Page 12 - The Life of a Raised Bog
ISSUE : Issue 12
Published by Ronald Caplan on 1975/12/1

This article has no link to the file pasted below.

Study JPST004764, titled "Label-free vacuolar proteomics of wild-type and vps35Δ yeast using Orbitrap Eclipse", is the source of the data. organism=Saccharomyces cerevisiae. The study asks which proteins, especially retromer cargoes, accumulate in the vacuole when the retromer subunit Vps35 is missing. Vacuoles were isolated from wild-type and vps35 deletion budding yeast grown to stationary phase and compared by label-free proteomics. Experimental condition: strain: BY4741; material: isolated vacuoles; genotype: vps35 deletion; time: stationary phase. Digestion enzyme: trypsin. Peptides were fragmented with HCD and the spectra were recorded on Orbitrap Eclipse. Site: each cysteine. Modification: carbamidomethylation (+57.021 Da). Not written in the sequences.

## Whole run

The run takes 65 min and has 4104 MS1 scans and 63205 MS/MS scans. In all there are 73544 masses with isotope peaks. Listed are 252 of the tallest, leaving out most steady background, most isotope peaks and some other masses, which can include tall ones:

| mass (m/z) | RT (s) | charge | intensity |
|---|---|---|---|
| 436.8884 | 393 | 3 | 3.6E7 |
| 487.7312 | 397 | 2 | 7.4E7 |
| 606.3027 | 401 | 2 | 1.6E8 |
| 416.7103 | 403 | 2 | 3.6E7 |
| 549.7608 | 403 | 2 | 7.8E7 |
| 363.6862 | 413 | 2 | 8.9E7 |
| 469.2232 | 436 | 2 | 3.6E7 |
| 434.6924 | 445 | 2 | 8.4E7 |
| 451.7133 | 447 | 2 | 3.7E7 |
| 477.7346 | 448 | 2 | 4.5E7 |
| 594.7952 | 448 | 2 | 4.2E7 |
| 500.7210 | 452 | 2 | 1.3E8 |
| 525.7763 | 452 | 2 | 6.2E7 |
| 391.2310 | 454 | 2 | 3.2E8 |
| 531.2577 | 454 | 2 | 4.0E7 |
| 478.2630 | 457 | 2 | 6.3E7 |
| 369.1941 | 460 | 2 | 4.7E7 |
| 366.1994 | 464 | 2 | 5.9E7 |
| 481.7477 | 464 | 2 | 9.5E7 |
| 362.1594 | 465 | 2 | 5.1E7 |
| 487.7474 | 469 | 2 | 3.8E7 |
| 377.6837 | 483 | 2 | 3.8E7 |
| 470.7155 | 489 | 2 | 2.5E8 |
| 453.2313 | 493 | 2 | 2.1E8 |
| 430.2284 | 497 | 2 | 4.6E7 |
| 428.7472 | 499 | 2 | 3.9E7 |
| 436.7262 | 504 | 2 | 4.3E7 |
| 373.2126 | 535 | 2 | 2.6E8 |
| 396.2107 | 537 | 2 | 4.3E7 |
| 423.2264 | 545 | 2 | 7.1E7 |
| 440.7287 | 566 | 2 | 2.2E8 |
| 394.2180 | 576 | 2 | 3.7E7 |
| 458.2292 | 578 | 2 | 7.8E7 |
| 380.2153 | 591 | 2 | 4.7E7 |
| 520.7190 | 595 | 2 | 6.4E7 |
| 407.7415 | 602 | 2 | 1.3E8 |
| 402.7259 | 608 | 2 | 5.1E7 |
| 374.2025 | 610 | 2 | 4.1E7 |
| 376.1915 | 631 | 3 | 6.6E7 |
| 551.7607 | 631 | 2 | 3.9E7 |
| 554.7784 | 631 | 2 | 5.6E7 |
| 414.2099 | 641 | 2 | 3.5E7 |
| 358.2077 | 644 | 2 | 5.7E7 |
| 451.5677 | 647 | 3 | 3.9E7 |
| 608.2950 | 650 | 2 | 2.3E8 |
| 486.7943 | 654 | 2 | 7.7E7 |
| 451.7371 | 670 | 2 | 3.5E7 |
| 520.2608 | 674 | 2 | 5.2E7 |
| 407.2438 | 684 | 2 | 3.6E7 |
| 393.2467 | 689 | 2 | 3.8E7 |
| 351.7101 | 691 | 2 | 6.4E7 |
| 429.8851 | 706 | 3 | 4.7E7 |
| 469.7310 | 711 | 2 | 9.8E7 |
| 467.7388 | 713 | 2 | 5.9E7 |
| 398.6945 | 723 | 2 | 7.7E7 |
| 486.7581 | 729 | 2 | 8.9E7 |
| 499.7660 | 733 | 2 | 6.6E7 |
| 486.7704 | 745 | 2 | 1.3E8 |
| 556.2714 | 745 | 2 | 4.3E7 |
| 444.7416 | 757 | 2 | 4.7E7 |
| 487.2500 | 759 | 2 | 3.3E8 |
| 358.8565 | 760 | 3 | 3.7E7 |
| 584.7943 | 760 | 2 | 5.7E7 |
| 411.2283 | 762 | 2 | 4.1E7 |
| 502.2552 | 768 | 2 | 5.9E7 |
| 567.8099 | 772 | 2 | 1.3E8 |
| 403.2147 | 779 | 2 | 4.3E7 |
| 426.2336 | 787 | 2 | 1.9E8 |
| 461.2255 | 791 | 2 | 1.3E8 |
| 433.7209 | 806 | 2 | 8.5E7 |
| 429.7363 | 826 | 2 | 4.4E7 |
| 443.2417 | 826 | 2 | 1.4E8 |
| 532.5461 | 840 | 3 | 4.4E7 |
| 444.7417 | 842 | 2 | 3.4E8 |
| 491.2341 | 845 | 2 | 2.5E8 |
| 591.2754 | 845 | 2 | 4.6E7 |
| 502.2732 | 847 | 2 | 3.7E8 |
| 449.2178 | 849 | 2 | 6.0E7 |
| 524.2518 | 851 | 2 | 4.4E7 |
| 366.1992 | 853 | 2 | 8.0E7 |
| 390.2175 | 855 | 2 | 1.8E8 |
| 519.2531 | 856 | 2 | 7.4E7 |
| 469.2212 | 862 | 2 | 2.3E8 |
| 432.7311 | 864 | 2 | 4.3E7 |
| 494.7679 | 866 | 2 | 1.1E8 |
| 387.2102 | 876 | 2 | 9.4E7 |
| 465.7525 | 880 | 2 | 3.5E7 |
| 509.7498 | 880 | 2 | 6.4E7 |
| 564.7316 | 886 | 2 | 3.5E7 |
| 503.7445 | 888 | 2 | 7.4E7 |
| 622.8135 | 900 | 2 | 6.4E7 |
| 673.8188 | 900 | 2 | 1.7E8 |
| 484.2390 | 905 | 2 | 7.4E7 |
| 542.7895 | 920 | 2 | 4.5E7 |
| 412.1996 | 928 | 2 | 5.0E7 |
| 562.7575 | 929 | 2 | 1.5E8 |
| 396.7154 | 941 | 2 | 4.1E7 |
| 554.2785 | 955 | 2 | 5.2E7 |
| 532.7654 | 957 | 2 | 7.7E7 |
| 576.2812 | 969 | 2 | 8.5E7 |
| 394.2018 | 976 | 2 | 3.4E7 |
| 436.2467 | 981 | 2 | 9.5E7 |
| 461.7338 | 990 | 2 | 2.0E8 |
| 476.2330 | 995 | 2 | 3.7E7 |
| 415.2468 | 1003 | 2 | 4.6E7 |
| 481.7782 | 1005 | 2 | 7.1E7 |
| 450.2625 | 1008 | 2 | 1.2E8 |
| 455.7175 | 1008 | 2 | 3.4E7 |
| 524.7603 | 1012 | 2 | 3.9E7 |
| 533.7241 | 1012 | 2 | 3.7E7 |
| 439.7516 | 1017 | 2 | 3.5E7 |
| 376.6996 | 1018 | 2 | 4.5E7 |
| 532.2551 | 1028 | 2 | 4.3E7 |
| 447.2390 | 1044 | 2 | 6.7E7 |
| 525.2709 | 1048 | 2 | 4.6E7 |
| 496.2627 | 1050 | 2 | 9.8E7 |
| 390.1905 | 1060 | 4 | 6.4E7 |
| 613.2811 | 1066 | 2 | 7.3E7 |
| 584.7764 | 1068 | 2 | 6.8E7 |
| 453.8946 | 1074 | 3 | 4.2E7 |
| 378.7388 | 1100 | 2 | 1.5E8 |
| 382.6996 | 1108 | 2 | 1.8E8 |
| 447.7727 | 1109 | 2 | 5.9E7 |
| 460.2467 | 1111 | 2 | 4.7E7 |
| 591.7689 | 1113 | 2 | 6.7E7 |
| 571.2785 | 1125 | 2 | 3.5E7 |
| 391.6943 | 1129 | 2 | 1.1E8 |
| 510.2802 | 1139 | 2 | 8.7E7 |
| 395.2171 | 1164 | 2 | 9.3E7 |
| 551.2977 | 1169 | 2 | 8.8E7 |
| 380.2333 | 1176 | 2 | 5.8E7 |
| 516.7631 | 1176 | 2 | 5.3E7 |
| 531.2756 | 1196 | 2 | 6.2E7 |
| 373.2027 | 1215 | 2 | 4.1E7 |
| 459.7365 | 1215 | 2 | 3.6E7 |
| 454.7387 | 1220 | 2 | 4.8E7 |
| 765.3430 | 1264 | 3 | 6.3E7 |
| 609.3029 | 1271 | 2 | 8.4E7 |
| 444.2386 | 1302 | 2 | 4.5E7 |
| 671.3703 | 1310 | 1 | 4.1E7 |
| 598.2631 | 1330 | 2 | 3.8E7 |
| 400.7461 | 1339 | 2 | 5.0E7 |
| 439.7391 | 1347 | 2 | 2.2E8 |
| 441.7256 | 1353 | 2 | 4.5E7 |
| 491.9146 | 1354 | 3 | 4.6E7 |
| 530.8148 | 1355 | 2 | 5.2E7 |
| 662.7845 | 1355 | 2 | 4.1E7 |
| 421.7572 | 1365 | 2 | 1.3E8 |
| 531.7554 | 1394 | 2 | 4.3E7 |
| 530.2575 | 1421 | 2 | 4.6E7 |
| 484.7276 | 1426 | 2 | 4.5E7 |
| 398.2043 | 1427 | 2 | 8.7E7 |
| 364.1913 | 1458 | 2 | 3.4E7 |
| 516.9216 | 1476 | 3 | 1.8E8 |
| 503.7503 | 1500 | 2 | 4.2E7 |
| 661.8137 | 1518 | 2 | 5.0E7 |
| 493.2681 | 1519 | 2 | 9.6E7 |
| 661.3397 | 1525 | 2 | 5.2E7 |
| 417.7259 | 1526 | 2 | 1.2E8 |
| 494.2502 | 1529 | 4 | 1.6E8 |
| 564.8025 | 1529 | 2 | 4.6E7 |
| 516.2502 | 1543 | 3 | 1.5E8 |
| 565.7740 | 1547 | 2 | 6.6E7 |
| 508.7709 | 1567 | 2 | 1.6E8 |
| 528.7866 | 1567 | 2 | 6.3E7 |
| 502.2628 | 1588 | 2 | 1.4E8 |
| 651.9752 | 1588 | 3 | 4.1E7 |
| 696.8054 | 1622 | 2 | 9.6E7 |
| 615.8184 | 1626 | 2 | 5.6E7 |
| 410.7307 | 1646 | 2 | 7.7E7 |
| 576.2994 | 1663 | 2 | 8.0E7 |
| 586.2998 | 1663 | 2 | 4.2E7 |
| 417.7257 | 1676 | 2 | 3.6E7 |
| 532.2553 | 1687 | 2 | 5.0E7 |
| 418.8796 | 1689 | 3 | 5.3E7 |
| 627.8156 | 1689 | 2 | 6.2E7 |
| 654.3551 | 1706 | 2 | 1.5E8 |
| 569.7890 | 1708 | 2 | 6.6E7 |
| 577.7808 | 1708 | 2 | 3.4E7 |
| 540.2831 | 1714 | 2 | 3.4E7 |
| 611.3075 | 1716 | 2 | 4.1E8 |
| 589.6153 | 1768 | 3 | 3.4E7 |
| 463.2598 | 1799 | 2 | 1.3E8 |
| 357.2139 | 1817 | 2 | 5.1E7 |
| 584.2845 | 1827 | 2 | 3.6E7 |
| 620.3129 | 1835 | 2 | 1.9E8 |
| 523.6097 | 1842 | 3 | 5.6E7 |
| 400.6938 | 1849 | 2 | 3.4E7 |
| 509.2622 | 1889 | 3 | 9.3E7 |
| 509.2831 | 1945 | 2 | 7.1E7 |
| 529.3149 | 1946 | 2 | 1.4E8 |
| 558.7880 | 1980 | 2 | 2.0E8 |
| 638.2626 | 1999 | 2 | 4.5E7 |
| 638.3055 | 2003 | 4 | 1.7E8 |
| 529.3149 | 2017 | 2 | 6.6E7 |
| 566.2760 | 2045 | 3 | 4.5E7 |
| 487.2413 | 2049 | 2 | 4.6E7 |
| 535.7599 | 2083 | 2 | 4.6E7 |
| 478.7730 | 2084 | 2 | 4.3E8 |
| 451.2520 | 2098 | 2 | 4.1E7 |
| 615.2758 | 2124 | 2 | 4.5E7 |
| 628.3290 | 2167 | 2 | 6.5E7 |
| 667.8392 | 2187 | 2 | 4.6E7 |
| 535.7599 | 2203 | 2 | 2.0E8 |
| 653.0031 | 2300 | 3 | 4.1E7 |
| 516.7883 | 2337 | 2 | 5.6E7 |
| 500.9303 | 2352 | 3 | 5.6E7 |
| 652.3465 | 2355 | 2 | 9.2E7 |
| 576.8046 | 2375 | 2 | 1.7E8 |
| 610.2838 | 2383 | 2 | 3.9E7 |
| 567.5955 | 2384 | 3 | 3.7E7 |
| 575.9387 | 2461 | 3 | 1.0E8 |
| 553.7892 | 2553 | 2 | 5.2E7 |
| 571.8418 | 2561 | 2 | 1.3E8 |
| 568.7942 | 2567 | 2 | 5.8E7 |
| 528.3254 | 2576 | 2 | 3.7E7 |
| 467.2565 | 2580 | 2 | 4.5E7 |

It is a relatively stable phase in bog growth:dwarf trees have been found there ex? ceeding 90 years of age. Hummocks are the distinguishing feature* Black Spruce is "the major vascular plant involved in hummock building* Once established its upward growth corresponds with the upward growth of the hummocks***.(Its) branches are buried by Sphagnum species, but through layering, branch-tips turn upward and con? tinue to grow above the surface." The upward growth results in further drying and the Sphagnum species are replaced by lichens, especially Reindeer moss (Cladonia rangiferina) and Alpine Reindeer moss (C* alpestris) • and, huramock growth slows down* It would be a mistake to think that, the drier portion of the bog is now capable of supplying nutrient to support the lichens* Of lichens, Erskine writes: "Lichens are the poor relations of the plant kingdom, living on the leavings of the world, occu? pying places too barren to attract rivals and growing with infinite slowness and patience* (Many people call them "moss," but true mosses are green and have stems and leaves, whereas most of these are greenish only when wet and are usually in the form of sheets or tubes*) Lichens are really communities rather than plants* They are an unwilling partnership between certain fungi and microscopic green algae* The algae can manufacture their food from water and air, but without water they die* The fungi cannot manufacture their own food, but their spongy bodies store water for the algae and they feed upon the food the algae produce* The algae are wild species cap? tured and tamed by the lichen; the fungi are never found without the algae but are the dominant partners in the community*" Lichens survive in the bogs because they can fend for themselves* Cyclic Succession of the Ponds The pohds created remain and new ones are formed • and water level is controlled by rainfall and evaporation* Comeau writes: "Ponds are often found at different eleva? tions in the same section of a bog (v'ich) demonstrates the water holding capacity of the Sphagnum banks.,..In the ponds a cyclic succession occurs resulting in a con? tinued upward growth of the bog surface." It begins with the establishment of a Yel? low Pond Lily known as the Cow-lily (the Nuphar variegatum association) • starting with algae that colonize the bottom and edges of the pond. The Cow-lily and the Pipewort (Eriocaulon septangulare) grow mainly in the deeper parts. The filling-in process speeds up as Sphagnum cuspidatum starts growing profusely around the edges. It works toward the center, aided by shrub species around the edge with branches ex? tending into the pond. Vegetation mats are formed, giving strength against the wind, and the Sphagnum works in from the edges. These mats break up and sink, speeding the filling-m. The underlying peat eventually surfaces • and upon this Beak-rush (Rhyn- chospora alba) and Sundew (Drosera intermedia) establish in association. Nichols called this stage "muck mat." The water levels fluctuate and the area remains semi- aquatic • but the muck is firmed up by Leafless Bladderwort (Utricularia cornuta) and its extensive system of underground rhizomes. The exposed crust dries and tirms. The : • CampGill CampGill Lighthouse Cape Breton Shopping Plaza Sydney River, Nova Scotia CampGill Electrical Supplies Ltd. P. 0. Box 386 Port Hawkesbury, Nova Scotia 'J''''IS' IDEAL ICE CREAM The Only Ice Cream Manufactured in Cape Breton Prince Street, Sydney 564-4549 Cape Breton's Magazine/12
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